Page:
Spending the summer mowing lawns, running cash registers, or bussing tables may be a thing of the past for American teenagers if trends continue.
Summer jobs are continually disappearing, and fewer than 3 in 10 American teens hold jobs from June to August, according to the Associated Press. Employment for 16-19-year olds has fallen to its lowest level since World War II, beginning particularly in 2000.
To make matters worse, the U.S. Bureau of Labor Statistics projects that teen employment may never return to pre-recession levels.
The decline in job employment comes at a time when youths are spending less time working and more of their summer in school, playing sports, or other activities geared toward college success.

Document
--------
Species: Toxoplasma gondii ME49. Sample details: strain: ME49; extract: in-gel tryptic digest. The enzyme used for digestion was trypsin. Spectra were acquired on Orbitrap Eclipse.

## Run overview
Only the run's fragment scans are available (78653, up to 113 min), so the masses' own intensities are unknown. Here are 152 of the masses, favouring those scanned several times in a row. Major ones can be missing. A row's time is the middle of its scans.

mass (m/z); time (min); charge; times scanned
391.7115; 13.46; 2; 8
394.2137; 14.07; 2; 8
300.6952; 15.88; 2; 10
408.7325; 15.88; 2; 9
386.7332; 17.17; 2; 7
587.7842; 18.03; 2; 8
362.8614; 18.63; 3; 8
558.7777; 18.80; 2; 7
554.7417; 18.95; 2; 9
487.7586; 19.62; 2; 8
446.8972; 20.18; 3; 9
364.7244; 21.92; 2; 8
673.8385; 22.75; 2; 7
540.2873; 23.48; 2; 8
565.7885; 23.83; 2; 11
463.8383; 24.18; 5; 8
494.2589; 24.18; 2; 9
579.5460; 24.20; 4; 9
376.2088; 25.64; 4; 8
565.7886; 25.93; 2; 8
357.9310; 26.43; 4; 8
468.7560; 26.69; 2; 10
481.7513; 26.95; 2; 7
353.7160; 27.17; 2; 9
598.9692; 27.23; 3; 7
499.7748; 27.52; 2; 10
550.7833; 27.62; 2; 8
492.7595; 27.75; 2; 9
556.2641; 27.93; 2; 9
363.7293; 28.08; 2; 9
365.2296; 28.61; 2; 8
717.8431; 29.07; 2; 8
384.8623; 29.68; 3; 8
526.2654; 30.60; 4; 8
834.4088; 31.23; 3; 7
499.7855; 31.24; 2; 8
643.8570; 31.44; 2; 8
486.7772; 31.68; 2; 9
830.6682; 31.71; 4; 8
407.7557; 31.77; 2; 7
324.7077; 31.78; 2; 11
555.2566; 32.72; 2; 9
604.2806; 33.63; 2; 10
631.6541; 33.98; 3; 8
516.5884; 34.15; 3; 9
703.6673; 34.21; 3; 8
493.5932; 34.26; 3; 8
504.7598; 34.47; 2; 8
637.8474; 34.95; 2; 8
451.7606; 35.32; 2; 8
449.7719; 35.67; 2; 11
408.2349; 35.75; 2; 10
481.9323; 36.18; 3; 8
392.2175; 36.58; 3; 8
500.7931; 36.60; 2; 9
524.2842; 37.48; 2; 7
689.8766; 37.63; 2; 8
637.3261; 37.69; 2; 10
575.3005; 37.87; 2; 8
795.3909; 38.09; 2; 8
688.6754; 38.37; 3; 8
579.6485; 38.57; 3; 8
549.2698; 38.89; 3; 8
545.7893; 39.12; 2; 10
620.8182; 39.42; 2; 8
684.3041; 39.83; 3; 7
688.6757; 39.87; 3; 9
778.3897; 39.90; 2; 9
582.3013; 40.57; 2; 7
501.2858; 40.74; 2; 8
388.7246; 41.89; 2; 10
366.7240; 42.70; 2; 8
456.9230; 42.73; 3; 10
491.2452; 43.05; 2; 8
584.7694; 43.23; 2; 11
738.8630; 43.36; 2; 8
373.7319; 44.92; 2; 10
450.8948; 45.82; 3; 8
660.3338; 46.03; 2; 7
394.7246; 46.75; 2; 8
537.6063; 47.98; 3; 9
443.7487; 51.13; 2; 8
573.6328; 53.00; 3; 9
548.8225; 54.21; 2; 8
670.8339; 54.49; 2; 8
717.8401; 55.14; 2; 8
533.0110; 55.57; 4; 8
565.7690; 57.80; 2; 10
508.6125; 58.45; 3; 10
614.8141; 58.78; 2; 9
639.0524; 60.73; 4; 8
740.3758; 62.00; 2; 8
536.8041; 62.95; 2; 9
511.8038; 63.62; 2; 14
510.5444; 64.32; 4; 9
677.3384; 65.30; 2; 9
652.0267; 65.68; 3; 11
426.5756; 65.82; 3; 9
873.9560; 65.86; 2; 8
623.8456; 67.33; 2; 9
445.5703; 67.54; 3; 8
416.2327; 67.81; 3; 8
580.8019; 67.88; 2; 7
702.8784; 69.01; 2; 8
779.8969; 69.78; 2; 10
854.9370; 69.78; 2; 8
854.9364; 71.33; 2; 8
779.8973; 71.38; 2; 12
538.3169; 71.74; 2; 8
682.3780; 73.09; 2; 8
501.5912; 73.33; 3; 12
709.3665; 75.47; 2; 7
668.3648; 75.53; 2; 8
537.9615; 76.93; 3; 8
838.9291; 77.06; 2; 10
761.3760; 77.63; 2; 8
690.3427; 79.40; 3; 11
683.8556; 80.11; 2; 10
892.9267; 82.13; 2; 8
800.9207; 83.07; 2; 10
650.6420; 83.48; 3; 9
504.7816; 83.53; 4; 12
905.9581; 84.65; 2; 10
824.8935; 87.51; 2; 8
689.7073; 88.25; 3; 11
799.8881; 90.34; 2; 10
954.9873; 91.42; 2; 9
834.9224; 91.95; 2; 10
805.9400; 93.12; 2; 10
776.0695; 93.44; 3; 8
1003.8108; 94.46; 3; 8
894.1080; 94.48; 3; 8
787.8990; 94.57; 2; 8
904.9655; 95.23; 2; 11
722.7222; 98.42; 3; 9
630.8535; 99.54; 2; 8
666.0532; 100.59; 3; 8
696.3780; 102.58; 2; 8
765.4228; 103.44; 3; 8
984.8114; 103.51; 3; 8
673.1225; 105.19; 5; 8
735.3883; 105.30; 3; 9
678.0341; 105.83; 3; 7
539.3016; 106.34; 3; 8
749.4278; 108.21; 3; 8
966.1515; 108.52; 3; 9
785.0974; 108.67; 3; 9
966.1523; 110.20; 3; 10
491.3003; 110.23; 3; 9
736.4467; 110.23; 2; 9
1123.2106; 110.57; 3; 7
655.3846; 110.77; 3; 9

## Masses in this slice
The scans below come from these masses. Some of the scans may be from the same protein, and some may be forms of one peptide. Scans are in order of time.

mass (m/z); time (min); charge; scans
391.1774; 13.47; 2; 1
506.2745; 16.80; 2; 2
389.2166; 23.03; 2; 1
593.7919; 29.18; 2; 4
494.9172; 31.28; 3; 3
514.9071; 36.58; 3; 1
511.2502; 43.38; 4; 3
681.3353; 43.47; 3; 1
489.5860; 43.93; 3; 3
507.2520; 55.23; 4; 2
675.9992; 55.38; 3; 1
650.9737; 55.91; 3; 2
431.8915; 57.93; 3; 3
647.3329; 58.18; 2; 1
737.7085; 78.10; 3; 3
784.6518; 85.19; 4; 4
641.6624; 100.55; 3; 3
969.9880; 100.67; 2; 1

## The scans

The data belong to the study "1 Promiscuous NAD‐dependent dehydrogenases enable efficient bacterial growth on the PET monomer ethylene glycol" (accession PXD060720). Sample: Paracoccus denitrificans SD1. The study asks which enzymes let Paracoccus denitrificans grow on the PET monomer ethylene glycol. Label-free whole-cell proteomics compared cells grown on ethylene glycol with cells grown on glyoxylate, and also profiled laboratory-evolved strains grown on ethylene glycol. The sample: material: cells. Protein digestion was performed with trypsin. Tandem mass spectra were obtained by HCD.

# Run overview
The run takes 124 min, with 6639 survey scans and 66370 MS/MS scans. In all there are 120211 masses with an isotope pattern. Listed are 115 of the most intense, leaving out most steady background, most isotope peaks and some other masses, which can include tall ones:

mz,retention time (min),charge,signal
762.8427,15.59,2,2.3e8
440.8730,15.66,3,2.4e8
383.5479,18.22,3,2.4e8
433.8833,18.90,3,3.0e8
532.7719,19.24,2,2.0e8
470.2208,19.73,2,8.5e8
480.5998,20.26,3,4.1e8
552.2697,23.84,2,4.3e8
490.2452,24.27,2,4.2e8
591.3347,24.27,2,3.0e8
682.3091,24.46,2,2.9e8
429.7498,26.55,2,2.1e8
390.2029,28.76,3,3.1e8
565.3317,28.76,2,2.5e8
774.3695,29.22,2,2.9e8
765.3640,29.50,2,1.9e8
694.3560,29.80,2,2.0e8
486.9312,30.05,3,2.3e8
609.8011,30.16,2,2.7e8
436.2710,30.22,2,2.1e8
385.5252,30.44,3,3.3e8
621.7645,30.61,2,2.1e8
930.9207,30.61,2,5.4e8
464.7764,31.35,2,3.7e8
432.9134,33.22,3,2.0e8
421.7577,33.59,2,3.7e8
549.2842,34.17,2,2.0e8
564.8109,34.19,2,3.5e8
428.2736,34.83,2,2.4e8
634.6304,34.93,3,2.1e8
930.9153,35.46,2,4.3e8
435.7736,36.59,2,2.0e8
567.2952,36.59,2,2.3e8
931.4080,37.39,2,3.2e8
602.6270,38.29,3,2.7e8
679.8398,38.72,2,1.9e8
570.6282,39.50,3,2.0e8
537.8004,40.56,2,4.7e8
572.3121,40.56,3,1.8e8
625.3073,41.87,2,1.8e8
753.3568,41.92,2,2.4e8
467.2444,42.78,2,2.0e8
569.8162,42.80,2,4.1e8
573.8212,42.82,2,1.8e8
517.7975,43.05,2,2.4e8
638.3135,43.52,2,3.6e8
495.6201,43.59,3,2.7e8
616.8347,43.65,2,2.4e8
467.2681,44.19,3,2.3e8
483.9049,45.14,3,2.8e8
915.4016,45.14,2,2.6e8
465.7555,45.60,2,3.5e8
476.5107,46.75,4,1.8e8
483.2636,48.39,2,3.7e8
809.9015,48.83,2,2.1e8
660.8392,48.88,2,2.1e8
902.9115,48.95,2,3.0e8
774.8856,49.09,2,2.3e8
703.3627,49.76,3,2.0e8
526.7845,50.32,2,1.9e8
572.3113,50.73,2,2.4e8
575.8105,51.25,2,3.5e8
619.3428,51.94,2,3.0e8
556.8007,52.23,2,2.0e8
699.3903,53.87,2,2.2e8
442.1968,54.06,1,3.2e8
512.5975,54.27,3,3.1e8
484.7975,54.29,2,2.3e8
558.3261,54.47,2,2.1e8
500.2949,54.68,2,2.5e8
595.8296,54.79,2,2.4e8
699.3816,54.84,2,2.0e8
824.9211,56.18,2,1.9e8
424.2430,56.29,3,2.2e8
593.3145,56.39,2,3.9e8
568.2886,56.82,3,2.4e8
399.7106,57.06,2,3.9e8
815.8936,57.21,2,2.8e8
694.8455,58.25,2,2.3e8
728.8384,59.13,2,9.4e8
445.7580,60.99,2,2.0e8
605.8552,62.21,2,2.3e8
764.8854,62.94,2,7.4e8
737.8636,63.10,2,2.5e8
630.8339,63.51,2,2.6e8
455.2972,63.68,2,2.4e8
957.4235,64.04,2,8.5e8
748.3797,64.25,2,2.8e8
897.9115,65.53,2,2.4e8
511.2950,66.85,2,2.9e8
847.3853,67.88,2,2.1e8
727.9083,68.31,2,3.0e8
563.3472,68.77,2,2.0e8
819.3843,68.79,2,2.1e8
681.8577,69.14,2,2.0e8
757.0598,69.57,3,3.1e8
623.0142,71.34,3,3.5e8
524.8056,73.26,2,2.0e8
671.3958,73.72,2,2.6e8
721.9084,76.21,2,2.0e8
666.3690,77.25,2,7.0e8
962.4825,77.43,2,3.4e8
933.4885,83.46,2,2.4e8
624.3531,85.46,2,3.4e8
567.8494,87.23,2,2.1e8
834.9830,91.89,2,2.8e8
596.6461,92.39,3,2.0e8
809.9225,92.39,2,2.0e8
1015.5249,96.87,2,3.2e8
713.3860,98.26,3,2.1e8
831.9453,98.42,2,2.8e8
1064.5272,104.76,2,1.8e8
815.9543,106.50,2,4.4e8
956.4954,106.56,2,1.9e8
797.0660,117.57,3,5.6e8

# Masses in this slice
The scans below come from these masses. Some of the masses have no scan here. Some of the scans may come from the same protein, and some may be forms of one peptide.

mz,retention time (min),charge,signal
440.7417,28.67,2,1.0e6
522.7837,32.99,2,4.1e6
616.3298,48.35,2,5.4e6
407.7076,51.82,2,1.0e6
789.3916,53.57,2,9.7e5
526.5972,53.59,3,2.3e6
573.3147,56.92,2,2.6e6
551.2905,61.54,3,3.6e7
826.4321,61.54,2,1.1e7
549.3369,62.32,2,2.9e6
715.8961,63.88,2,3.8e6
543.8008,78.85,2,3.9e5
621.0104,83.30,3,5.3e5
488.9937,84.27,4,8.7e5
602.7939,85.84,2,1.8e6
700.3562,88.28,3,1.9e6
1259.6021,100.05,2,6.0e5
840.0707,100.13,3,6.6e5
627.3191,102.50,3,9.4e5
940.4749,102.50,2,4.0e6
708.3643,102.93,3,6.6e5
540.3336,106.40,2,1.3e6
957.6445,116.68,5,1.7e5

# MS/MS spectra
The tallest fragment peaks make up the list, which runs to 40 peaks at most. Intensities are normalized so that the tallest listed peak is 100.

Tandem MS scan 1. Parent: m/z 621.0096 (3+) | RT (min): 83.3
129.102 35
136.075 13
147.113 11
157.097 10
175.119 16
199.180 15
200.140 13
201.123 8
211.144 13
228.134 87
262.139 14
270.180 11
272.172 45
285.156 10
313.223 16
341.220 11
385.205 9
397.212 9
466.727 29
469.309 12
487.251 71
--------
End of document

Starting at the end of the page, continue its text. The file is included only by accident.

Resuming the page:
Overall, more than 44 percent of teens that seek summer jobs don't get them or work fewer hours than they prefer, reported the Associated Press.
This is troubling for teens that need work experience and income, and do not plan on attending college in the future.
Labor economist Harry Holzer told the Associated Press that the income gap between rich and poor is worsened when lower-income youths who are less likely to enroll in college are unable to get skills and training.
"For young high school graduates or dropouts, their early work experience is more closely tied to their success in the labor market," he continued.